You may think the kitchen table a strange request, however you must understand that in our house, like many of yours {I’m sure}, the kitchen table is the centre of our home life, it’s almost like the central nervous system of our house. So much has happened and still happens around this table, so many hours of conversation whether it is the early morning coffee with the neighbors, warm winter breakfasts, dad’s 12pm lunch {we always ate at 12pm} or the countless dinners that have been shared or maybe it’s the late night heart to hearts. Whatever the case may be, our kitchen table has and continues to host much laughter, some tears, always great food, many jokes and so much more.

Over the years I have learned that a kitchen table isn’t simply wood and varnish rather it is like a giant memory box. The kitchen table is the gathering spot where life is shared, where dreams are realized, where vision is cast and where laughter can be heard. Sadly, I see many new homes being built with no kitchen and no space for a kitchen table, this is a trend in the big cities that I see has not yet hit small town Saskatchewan and I hope it never does.  They refer to this new trend as progress, as adapting for a new way of life, the busy life. This ‘new way’ of living is about eating out, moving away from entertaining at home with guests of even your own family. It’s about being an  individual and allowing each person to ‘fend for themselves’ and perhaps eat in your bedroom or in front of the computer or television. In my mind, this is a modern day travesty.

There is something significant about kitchen/dining tables and as I look through history I see that through feasting and dining cultures come together. There is strength in breaking bread together as families and as communities. I think about Jesus and the last supper and the fact that it was shared at a table. I find it interesting that Jesus could have chosen anywhere for this significant act to occur yet he chose the table to share such an important moment. Through this one act I have to believe that there is a message to us all. Tables are sacred places. They are a place where we can come together to talk about the hard things, to relax and enjoy each other’s company, to communicate, to eat and to simply be together.

I would like to encourage you to use your dining table to it’s full potential. Through our work with thefamilyroom and now through GetRealLive and much of the ‘Work Life Family Balance’ issues that I get the opportunity of engaging with I see change through a simple conversation where I suggest coming back to the table. I have seen countless families come together, broken hearts mended and so much more simply through sitting at the table together, sharing a meal and getting back to what really matters. I find it interesting that we are designed to enjoy food more than once a day, we are designed to stop, sit and replenish so why not start making this a critical part of our family schedules.

If, in recent times, you haven’t enjoyed a meal together at the family table then I would like to encourage you to dust off the table, let everyone know that dinner is on at 6pm, prepare a family favorite and watch everyone enjoy each others company. I know you will be amazed. If you find yourself alone and without family then I encourage you to extend yourself and invite someone to your table. If gathering at the table is something you do regularly then please keep it up and why not invite someone over and share the time together.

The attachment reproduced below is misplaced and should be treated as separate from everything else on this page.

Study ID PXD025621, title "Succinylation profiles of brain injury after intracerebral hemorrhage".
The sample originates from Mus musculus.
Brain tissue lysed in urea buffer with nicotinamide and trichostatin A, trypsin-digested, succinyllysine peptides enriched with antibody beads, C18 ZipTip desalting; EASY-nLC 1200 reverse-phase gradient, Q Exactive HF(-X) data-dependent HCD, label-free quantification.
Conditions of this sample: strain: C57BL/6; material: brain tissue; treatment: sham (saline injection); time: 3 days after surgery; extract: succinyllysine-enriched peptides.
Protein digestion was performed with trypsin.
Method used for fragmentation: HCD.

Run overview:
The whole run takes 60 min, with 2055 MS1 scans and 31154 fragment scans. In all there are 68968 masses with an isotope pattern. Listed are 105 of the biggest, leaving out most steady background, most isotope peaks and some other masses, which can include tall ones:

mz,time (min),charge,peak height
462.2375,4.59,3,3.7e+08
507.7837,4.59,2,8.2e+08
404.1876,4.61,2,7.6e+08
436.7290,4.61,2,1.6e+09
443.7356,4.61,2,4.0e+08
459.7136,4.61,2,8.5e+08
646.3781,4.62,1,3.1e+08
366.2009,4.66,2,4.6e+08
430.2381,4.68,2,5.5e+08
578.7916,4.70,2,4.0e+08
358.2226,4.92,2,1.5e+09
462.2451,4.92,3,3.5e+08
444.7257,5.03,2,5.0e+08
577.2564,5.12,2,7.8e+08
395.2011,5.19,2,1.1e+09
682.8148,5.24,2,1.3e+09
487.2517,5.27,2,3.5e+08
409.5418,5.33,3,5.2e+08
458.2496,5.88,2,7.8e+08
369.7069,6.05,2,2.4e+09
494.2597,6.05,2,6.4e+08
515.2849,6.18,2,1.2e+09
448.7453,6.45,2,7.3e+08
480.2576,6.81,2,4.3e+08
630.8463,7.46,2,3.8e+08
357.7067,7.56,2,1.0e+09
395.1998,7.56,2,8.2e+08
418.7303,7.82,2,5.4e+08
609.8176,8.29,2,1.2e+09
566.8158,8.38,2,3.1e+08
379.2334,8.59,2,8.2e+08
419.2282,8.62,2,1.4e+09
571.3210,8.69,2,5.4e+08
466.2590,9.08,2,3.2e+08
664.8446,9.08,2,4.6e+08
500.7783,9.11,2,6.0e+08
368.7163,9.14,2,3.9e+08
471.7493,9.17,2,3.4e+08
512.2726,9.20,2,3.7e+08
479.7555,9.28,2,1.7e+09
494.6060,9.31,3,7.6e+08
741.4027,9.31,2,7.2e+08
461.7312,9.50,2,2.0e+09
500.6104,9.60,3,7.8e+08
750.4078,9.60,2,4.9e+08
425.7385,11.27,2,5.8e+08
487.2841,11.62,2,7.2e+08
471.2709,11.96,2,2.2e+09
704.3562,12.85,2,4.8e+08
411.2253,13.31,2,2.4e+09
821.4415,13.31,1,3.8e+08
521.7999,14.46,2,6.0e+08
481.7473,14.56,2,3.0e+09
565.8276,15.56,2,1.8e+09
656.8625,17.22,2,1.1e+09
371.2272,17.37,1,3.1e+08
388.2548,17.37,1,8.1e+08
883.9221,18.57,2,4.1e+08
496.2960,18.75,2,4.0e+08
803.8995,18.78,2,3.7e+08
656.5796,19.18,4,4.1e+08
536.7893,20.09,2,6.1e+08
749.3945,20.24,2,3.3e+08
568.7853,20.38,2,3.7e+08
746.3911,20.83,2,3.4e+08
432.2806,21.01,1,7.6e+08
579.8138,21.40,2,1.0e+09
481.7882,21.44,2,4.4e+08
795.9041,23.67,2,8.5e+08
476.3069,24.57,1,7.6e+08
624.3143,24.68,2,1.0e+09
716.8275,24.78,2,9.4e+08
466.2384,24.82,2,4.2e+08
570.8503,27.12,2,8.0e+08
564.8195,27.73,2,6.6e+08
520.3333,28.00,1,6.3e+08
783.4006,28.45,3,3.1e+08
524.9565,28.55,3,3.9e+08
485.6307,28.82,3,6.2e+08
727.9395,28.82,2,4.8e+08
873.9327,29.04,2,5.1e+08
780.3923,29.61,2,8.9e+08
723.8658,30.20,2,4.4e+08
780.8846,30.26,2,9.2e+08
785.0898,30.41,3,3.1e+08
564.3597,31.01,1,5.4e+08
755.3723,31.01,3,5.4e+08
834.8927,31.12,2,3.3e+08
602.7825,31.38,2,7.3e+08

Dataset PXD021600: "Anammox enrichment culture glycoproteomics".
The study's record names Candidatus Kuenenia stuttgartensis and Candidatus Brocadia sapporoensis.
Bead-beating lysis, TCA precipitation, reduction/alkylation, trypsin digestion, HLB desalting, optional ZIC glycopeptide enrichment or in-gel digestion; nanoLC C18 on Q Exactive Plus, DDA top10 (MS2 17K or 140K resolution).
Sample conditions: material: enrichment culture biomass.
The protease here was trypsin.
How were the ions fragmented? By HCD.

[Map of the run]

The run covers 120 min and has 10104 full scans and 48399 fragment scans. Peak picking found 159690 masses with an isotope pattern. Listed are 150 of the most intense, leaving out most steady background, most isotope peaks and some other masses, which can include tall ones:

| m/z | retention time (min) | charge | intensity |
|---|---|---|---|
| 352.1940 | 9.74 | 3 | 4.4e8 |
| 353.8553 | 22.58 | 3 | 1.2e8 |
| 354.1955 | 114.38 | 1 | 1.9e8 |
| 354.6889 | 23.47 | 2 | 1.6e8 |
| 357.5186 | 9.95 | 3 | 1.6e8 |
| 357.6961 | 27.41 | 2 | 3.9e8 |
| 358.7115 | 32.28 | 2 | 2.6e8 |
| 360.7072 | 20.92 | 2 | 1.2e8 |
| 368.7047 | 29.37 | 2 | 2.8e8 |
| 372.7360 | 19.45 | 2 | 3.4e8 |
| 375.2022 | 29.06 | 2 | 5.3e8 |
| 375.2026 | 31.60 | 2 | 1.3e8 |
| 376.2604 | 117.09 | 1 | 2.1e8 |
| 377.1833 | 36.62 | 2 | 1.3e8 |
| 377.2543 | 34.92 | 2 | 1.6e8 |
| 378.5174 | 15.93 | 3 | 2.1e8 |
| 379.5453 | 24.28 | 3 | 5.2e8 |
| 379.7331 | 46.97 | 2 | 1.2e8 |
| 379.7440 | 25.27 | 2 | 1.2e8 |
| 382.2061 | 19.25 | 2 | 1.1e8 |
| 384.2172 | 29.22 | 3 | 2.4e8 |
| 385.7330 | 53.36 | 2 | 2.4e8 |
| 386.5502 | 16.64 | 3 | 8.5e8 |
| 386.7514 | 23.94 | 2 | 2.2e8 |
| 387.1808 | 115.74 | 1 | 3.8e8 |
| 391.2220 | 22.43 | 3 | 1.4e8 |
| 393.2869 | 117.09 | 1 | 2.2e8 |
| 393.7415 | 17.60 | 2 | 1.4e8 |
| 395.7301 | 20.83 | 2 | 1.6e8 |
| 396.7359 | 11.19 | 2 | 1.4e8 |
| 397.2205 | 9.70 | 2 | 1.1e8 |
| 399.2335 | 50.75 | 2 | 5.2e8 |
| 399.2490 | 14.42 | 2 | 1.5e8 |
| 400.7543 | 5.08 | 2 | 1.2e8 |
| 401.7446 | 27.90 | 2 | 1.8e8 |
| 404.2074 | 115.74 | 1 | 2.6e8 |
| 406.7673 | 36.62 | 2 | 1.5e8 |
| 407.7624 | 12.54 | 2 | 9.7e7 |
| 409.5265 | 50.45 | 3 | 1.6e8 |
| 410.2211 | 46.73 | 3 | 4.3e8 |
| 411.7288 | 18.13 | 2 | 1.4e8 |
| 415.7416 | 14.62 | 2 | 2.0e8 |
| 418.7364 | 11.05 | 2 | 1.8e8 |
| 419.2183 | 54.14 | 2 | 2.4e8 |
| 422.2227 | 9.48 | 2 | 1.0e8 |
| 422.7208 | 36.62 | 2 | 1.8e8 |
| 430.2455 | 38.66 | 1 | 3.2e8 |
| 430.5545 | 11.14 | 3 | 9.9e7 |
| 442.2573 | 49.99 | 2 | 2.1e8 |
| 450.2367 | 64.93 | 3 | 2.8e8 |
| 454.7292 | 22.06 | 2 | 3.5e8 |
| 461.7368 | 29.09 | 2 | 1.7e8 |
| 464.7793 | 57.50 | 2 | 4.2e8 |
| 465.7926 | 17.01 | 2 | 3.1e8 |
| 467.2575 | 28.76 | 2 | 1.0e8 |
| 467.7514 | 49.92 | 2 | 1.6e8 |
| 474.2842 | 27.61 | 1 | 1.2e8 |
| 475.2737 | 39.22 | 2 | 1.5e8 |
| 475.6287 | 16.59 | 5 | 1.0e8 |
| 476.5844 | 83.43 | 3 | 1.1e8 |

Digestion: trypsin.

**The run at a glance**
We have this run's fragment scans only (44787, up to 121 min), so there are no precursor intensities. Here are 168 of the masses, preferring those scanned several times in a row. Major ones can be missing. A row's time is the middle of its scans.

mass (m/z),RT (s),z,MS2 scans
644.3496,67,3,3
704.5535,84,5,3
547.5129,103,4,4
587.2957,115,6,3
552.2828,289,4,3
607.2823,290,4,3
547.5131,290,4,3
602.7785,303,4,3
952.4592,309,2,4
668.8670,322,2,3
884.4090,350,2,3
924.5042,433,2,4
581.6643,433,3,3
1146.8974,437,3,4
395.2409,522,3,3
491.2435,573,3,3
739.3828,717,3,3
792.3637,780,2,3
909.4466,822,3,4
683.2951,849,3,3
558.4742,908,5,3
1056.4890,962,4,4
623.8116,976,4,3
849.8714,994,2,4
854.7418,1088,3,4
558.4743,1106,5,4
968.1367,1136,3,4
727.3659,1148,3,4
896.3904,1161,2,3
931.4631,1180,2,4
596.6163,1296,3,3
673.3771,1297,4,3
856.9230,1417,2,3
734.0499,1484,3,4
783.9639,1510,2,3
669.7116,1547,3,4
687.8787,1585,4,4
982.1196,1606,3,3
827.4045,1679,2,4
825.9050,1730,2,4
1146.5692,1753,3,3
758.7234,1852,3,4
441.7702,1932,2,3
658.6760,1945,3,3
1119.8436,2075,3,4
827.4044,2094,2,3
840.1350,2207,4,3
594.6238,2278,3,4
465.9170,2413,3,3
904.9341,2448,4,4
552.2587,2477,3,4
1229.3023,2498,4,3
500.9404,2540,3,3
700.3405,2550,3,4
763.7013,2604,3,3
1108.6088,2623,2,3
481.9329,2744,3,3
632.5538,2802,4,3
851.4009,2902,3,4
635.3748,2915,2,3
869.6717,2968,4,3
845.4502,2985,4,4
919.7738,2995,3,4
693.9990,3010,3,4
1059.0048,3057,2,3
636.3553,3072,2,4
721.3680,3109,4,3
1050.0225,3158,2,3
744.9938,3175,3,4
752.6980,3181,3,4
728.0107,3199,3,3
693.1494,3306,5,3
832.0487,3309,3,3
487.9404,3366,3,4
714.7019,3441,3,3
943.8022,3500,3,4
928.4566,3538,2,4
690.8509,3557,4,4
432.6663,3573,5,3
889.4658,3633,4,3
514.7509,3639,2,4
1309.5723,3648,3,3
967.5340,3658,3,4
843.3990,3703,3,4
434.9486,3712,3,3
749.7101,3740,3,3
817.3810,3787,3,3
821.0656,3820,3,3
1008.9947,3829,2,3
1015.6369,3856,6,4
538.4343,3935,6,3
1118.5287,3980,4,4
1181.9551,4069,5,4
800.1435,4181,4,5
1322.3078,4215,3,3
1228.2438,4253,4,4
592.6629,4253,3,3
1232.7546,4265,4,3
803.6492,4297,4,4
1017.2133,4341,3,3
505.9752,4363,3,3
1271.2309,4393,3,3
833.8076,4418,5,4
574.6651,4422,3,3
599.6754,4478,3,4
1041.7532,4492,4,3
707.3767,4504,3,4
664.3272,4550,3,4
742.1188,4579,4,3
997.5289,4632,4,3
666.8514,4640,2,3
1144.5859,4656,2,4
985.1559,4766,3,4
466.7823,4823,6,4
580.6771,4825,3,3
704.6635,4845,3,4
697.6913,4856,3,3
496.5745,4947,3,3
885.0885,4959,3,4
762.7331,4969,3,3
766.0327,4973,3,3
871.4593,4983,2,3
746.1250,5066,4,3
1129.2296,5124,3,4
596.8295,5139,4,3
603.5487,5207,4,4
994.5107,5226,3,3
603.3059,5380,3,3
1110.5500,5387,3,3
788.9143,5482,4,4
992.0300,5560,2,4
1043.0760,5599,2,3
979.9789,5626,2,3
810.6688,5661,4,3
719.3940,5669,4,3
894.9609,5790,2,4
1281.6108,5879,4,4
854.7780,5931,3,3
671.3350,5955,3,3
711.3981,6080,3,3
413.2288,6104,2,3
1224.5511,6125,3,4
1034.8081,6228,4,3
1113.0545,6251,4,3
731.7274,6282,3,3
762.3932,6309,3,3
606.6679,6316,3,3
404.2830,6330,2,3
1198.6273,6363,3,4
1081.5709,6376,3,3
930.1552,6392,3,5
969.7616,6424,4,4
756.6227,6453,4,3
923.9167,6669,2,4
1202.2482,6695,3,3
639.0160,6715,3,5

As many of you know, I live away from family and have done so for many years now, this being the case, there is one thing I know for sure; if I call home at dinner time, I know I will always get an answer and if it’s a party or special occasion, and everyone’s home but me, the phone will surely be passed around I always know exactly where everyone will be sitting – being able to do this warms my soul and the simplicity of this allows me a feeling of knowing everything being well with the world. The table and what happens around it provides, security, strength, wisdom and love. It is where Faith, Hope and Love live.

To conclude I am happy to report that my parents have said I can have the old kitchen table that still holds the chip that I etched out one warm summer day in 1978. I know that as the years continue and as life changes I will hear the voices of my family and friends, simply by sitting at that table and allowing the richness and memories flood my mind. Let me encourage you to use your tables and remember to always put an extra potato in the pot or rice in the cooker and leave room to squeeze one more in just in case someone turns up at dinner time.

Much love,
Susan

Her First Job

Yesterday was a big day in our home. Our lovely daughter, Sophia, who is soon to turn 15 headed out for an afternoon at her first job. I can hardly believe that we have arrived here. How did it come so quickly? Where have the days, weeks and months gone? I still remember the days when she used to snuggle up on my lap and when those big brown eyes would look up at me telling me that she needed me – I still see that sometimes and know that, in her life, she will always need me.

I remember the first day I took her to preschool (and yes, it only feels like yesterday). She was ever so confident, all dressed up in her green ‘prep uniform’. Perched in the back seat, sitting high in her booster, gripping her barbie backpack, she beamed with excitement. She felt so grown up, with her little brother coo-ing in his carseat beside her. It was a big day. As we drove through the streets of our Suburb I could feel the tightness in my chest increase. I could sense my nerves tingling as I prepared myself to walk her into her class and more importantly, leave her there. I was encouraged by her confidence and that gorgeous smile.